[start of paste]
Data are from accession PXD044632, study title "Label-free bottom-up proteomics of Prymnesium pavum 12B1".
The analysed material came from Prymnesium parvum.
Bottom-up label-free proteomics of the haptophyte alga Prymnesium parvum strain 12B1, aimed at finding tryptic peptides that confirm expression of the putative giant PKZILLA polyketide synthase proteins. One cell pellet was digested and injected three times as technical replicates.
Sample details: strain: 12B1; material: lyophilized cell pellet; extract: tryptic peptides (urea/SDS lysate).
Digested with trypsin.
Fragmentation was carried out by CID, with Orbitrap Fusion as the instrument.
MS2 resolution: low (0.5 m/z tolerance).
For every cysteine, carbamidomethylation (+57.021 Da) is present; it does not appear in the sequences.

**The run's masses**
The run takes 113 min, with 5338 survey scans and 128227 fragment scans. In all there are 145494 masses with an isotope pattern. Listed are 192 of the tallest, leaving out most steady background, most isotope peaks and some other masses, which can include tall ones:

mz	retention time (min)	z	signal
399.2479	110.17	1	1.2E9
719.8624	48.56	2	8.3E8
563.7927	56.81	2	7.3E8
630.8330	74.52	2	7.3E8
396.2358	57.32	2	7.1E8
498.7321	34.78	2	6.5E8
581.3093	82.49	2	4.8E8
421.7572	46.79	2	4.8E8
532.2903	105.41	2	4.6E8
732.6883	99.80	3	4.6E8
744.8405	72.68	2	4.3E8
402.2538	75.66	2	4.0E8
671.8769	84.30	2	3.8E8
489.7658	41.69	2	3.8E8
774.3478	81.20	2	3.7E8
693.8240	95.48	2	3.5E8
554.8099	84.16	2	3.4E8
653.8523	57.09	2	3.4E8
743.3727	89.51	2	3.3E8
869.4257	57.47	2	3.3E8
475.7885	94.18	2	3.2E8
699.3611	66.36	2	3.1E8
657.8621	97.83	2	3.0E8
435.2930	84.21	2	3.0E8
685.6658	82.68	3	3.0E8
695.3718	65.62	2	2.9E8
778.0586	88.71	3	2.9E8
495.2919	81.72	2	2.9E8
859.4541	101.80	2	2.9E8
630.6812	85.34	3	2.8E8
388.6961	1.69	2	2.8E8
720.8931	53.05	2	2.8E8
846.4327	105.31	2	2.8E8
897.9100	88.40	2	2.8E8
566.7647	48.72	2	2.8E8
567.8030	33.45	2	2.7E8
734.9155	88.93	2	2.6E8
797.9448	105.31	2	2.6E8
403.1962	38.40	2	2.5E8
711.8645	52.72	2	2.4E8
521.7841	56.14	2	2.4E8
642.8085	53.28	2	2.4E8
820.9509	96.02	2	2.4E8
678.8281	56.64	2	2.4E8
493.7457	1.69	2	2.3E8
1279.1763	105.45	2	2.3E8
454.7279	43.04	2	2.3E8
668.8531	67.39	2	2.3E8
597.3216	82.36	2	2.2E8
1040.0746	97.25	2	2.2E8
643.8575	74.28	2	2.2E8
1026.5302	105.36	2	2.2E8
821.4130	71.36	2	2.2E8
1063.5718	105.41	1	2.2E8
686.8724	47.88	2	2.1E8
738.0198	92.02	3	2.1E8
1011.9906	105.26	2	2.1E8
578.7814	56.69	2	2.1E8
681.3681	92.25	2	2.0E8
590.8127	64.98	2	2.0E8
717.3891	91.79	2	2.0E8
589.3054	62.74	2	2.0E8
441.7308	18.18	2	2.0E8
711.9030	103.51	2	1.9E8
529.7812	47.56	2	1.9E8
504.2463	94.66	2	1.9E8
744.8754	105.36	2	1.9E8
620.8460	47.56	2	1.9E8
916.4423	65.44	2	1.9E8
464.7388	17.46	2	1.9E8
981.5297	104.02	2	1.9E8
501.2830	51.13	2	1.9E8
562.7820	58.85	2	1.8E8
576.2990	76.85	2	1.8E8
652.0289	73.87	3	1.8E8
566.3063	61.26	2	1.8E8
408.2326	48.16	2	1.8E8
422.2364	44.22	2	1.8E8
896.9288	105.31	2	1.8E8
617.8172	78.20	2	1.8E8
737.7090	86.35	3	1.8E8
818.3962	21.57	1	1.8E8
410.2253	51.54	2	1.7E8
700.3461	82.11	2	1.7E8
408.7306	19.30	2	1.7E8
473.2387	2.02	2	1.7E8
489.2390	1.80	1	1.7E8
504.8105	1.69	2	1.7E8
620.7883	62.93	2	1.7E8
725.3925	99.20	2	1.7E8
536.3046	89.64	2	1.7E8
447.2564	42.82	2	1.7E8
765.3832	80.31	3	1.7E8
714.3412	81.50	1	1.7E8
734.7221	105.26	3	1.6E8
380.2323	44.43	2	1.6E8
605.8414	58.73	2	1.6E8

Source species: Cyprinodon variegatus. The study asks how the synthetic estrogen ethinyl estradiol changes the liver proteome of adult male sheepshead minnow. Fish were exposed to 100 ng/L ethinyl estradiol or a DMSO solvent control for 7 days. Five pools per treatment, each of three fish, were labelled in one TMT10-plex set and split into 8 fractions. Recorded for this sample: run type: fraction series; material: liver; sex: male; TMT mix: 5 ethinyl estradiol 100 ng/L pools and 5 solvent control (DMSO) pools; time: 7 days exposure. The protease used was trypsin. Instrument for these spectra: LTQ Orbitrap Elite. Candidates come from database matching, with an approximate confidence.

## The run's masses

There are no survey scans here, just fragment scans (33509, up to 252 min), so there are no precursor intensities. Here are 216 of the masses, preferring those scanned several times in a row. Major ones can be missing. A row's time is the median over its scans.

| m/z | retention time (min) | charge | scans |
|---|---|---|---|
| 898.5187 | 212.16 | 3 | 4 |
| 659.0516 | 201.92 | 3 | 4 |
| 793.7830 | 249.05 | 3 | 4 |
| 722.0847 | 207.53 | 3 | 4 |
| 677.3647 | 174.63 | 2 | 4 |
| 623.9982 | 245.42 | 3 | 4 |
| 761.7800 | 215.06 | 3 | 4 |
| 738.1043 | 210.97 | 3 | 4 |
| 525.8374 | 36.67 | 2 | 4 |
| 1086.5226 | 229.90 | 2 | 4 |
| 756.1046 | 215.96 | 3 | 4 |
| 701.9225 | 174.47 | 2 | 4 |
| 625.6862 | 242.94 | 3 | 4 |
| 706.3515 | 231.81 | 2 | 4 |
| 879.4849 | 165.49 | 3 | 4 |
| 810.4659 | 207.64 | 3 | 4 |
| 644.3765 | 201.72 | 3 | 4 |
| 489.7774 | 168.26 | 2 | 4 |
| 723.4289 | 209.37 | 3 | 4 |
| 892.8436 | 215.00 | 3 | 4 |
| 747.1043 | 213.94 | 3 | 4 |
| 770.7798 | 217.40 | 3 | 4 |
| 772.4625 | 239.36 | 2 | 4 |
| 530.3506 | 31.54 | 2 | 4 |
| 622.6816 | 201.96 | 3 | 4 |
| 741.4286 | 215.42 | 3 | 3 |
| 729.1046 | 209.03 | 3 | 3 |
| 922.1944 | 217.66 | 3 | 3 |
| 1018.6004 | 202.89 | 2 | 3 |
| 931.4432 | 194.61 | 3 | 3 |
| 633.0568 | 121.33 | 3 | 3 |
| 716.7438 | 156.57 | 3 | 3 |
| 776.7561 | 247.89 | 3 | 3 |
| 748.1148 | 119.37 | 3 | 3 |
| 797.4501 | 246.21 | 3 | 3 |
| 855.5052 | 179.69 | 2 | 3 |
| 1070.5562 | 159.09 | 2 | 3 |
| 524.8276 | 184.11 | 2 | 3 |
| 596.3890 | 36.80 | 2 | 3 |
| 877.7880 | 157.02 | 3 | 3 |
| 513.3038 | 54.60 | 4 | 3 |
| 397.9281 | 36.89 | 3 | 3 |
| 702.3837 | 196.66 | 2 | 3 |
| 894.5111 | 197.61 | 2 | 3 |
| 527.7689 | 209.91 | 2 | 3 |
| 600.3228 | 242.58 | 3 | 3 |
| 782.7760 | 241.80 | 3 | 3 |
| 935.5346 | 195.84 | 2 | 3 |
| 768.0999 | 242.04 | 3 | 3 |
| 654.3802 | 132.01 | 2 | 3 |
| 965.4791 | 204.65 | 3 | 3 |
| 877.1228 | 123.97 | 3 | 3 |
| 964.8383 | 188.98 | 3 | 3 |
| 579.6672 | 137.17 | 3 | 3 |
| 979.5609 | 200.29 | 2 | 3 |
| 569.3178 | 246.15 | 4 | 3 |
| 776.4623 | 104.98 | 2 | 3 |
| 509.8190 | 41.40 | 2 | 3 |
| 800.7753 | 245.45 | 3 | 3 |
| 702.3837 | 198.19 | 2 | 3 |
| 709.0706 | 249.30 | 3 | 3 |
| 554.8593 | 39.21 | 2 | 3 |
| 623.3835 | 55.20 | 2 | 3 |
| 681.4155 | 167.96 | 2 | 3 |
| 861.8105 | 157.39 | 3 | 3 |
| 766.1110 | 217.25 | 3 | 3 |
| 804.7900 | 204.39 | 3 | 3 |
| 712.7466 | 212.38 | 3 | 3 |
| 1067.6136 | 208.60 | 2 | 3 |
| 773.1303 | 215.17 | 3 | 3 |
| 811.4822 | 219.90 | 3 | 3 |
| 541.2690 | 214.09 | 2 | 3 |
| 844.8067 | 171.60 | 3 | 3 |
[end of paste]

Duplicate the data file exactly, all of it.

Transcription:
Data are from accession PXD044632, study title "Label-free bottom-up proteomics of Prymnesium pavum 12B1".
The analysed material came from Prymnesium parvum.
Bottom-up label-free proteomics of the haptophyte alga Prymnesium parvum strain 12B1, aimed at finding tryptic peptides that confirm expression of the putative giant PKZILLA polyketide synthase proteins. One cell pellet was digested and injected three times as technical replicates.
Sample details: strain: 12B1; material: lyophilized cell pellet; extract: tryptic peptides (urea/SDS lysate).
Digested with trypsin.
Fragmentation was carried out by CID, with Orbitrap Fusion as the instrument.
MS2 resolution: low (0.5 m/z tolerance).
For every cysteine, carbamidomethylation (+57.021 Da) is present; it does not appear in the sequences.

**The run's masses**
The run takes 113 min, with 5338 survey scans and 128227 fragment scans. In all there are 145494 masses with an isotope pattern. Listed are 192 of the tallest, leaving out most steady background, most isotope peaks and some other masses, which can include tall ones:

mz	retention time (min)	z	signal
399.2479	110.17	1	1.2E9
719.8624	48.56	2	8.3E8
563.7927	56.81	2	7.3E8
630.8330	74.52	2	7.3E8
396.2358	57.32	2	7.1E8
498.7321	34.78	2	6.5E8
581.3093	82.49	2	4.8E8
421.7572	46.79	2	4.8E8
532.2903	105.41	2	4.6E8
732.6883	99.80	3	4.6E8
744.8405	72.68	2	4.3E8
402.2538	75.66	2	4.0E8
671.8769	84.30	2	3.8E8
489.7658	41.69	2	3.8E8
774.3478	81.20	2	3.7E8
693.8240	95.48	2	3.5E8
554.8099	84.16	2	3.4E8
653.8523	57.09	2	3.4E8
743.3727	89.51	2	3.3E8
869.4257	57.47	2	3.3E8
475.7885	94.18	2	3.2E8
699.3611	66.36	2	3.1E8
657.8621	97.83	2	3.0E8
435.2930	84.21	2	3.0E8
685.6658	82.68	3	3.0E8
695.3718	65.62	2	2.9E8
778.0586	88.71	3	2.9E8
495.2919	81.72	2	2.9E8
859.4541	101.80	2	2.9E8
630.6812	85.34	3	2.8E8
388.6961	1.69	2	2.8E8
720.8931	53.05	2	2.8E8
846.4327	105.31	2	2.8E8
897.9100	88.40	2	2.8E8
566.7647	48.72	2	2.8E8
567.8030	33.45	2	2.7E8
734.9155	88.93	2	2.6E8
797.9448	105.31	2	2.6E8
403.1962	38.40	2	2.5E8
711.8645	52.72	2	2.4E8
521.7841	56.14	2	2.4E8
642.8085	53.28	2	2.4E8
820.9509	96.02	2	2.4E8
678.8281	56.64	2	2.4E8
493.7457	1.69	2	2.3E8
1279.1763	105.45	2	2.3E8
454.7279	43.04	2	2.3E8
668.8531	67.39	2	2.3E8
597.3216	82.36	2	2.2E8
1040.0746	97.25	2	2.2E8
643.8575	74.28	2	2.2E8
1026.5302	105.36	2	2.2E8
821.4130	71.36	2	2.2E8
1063.5718	105.41	1	2.2E8
686.8724	47.88	2	2.1E8
738.0198	92.02	3	2.1E8
1011.9906	105.26	2	2.1E8
578.7814	56.69	2	2.1E8
681.3681	92.25	2	2.0E8
590.8127	64.98	2	2.0E8
717.3891	91.79	2	2.0E8
589.3054	62.74	2	2.0E8
441.7308	18.18	2	2.0E8
711.9030	103.51	2	1.9E8
529.7812	47.56	2	1.9E8
504.2463	94.66	2	1.9E8
744.8754	105.36	2	1.9E8
620.8460	47.56	2	1.9E8
916.4423	65.44	2	1.9E8
464.7388	17.46	2	1.9E8
981.5297	104.02	2	1.9E8
501.2830	51.13	2	1.9E8
562.7820	58.85	2	1.8E8
576.2990	76.85	2	1.8E8
652.0289	73.87	3	1.8E8
566.3063	61.26	2	1.8E8
408.2326	48.16	2	1.8E8
422.2364	44.22	2	1.8E8
896.9288	105.31	2	1.8E8
617.8172	78.20	2	1.8E8
737.7090	86.35	3	1.8E8
818.3962	21.57	1	1.8E8
410.2253	51.54	2	1.7E8
700.3461	82.11	2	1.7E8
408.7306	19.30	2	1.7E8
473.2387	2.02	2	1.7E8
489.2390	1.80	1	1.7E8
504.8105	1.69	2	1.7E8
620.7883	62.93	2	1.7E8
725.3925	99.20	2	1.7E8
536.3046	89.64	2	1.7E8
447.2564	42.82	2	1.7E8
765.3832	80.31	3	1.7E8
714.3412	81.50	1	1.7E8
734.7221	105.26	3	1.6E8
380.2323	44.43	2	1.6E8
605.8414	58.73	2	1.6E8

Source species: Cyprinodon variegatus. The study asks how the synthetic estrogen ethinyl estradiol changes the liver proteome of adult male sheepshead minnow. Fish were exposed to 100 ng/L ethinyl estradiol or a DMSO solvent control for 7 days. Five pools per treatment, each of three fish, were labelled in one TMT10-plex set and split into 8 fractions. Recorded for this sample: run type: fraction series; material: liver; sex: male; TMT mix: 5 ethinyl estradiol 100 ng/L pools and 5 solvent control (DMSO) pools; time: 7 days exposure. The protease used was trypsin. Instrument for these spectra: LTQ Orbitrap Elite. Candidates come from database matching, with an approximate confidence.

## The run's masses

There are no survey scans here, just fragment scans (33509, up to 252 min), so there are no precursor intensities. Here are 216 of the masses, preferring those scanned several times in a row. Major ones can be missing. A row's time is the median over its scans.

| m/z | retention time (min) | charge | scans |
|---|---|---|---|
| 898.5187 | 212.16 | 3 | 4 |
| 659.0516 | 201.92 | 3 | 4 |
| 793.7830 | 249.05 | 3 | 4 |
| 722.0847 | 207.53 | 3 | 4 |
| 677.3647 | 174.63 | 2 | 4 |
| 623.9982 | 245.42 | 3 | 4 |
| 761.7800 | 215.06 | 3 | 4 |
| 738.1043 | 210.97 | 3 | 4 |
| 525.8374 | 36.67 | 2 | 4 |
| 1086.5226 | 229.90 | 2 | 4 |
| 756.1046 | 215.96 | 3 | 4 |
| 701.9225 | 174.47 | 2 | 4 |
| 625.6862 | 242.94 | 3 | 4 |
| 706.3515 | 231.81 | 2 | 4 |
| 879.4849 | 165.49 | 3 | 4 |
| 810.4659 | 207.64 | 3 | 4 |
| 644.3765 | 201.72 | 3 | 4 |
| 489.7774 | 168.26 | 2 | 4 |
| 723.4289 | 209.37 | 3 | 4 |
| 892.8436 | 215.00 | 3 | 4 |
| 747.1043 | 213.94 | 3 | 4 |
| 770.7798 | 217.40 | 3 | 4 |
| 772.4625 | 239.36 | 2 | 4 |
| 530.3506 | 31.54 | 2 | 4 |
| 622.6816 | 201.96 | 3 | 4 |
| 741.4286 | 215.42 | 3 | 3 |
| 729.1046 | 209.03 | 3 | 3 |
| 922.1944 | 217.66 | 3 | 3 |
| 1018.6004 | 202.89 | 2 | 3 |
| 931.4432 | 194.61 | 3 | 3 |
| 633.0568 | 121.33 | 3 | 3 |
| 716.7438 | 156.57 | 3 | 3 |
| 776.7561 | 247.89 | 3 | 3 |
| 748.1148 | 119.37 | 3 | 3 |
| 797.4501 | 246.21 | 3 | 3 |
| 855.5052 | 179.69 | 2 | 3 |
| 1070.5562 | 159.09 | 2 | 3 |
| 524.8276 | 184.11 | 2 | 3 |
| 596.3890 | 36.80 | 2 | 3 |
| 877.7880 | 157.02 | 3 | 3 |
| 513.3038 | 54.60 | 4 | 3 |
| 397.9281 | 36.89 | 3 | 3 |
| 702.3837 | 196.66 | 2 | 3 |
| 894.5111 | 197.61 | 2 | 3 |
| 527.7689 | 209.91 | 2 | 3 |
| 600.3228 | 242.58 | 3 | 3 |
| 782.7760 | 241.80 | 3 | 3 |
| 935.5346 | 195.84 | 2 | 3 |
| 768.0999 | 242.04 | 3 | 3 |
| 654.3802 | 132.01 | 2 | 3 |
| 965.4791 | 204.65 | 3 | 3 |
| 877.1228 | 123.97 | 3 | 3 |
| 964.8383 | 188.98 | 3 | 3 |
| 579.6672 | 137.17 | 3 | 3 |
| 979.5609 | 200.29 | 2 | 3 |
| 569.3178 | 246.15 | 4 | 3 |
| 776.4623 | 104.98 | 2 | 3 |
| 509.8190 | 41.40 | 2 | 3 |
| 800.7753 | 245.45 | 3 | 3 |
| 702.3837 | 198.19 | 2 | 3 |
| 709.0706 | 249.30 | 3 | 3 |
| 554.8593 | 39.21 | 2 | 3 |
| 623.3835 | 55.20 | 2 | 3 |
| 681.4155 | 167.96 | 2 | 3 |
| 861.8105 | 157.39 | 3 | 3 |
| 766.1110 | 217.25 | 3 | 3 |
| 804.7900 | 204.39 | 3 | 3 |
| 712.7466 | 212.38 | 3 | 3 |
| 1067.6136 | 208.60 | 2 | 3 |
| 773.1303 | 215.17 | 3 | 3 |
| 811.4822 | 219.90 | 3 | 3 |
| 541.2690 | 214.09 | 2 | 3 |
| 844.8067 | 171.60 | 3 | 3 |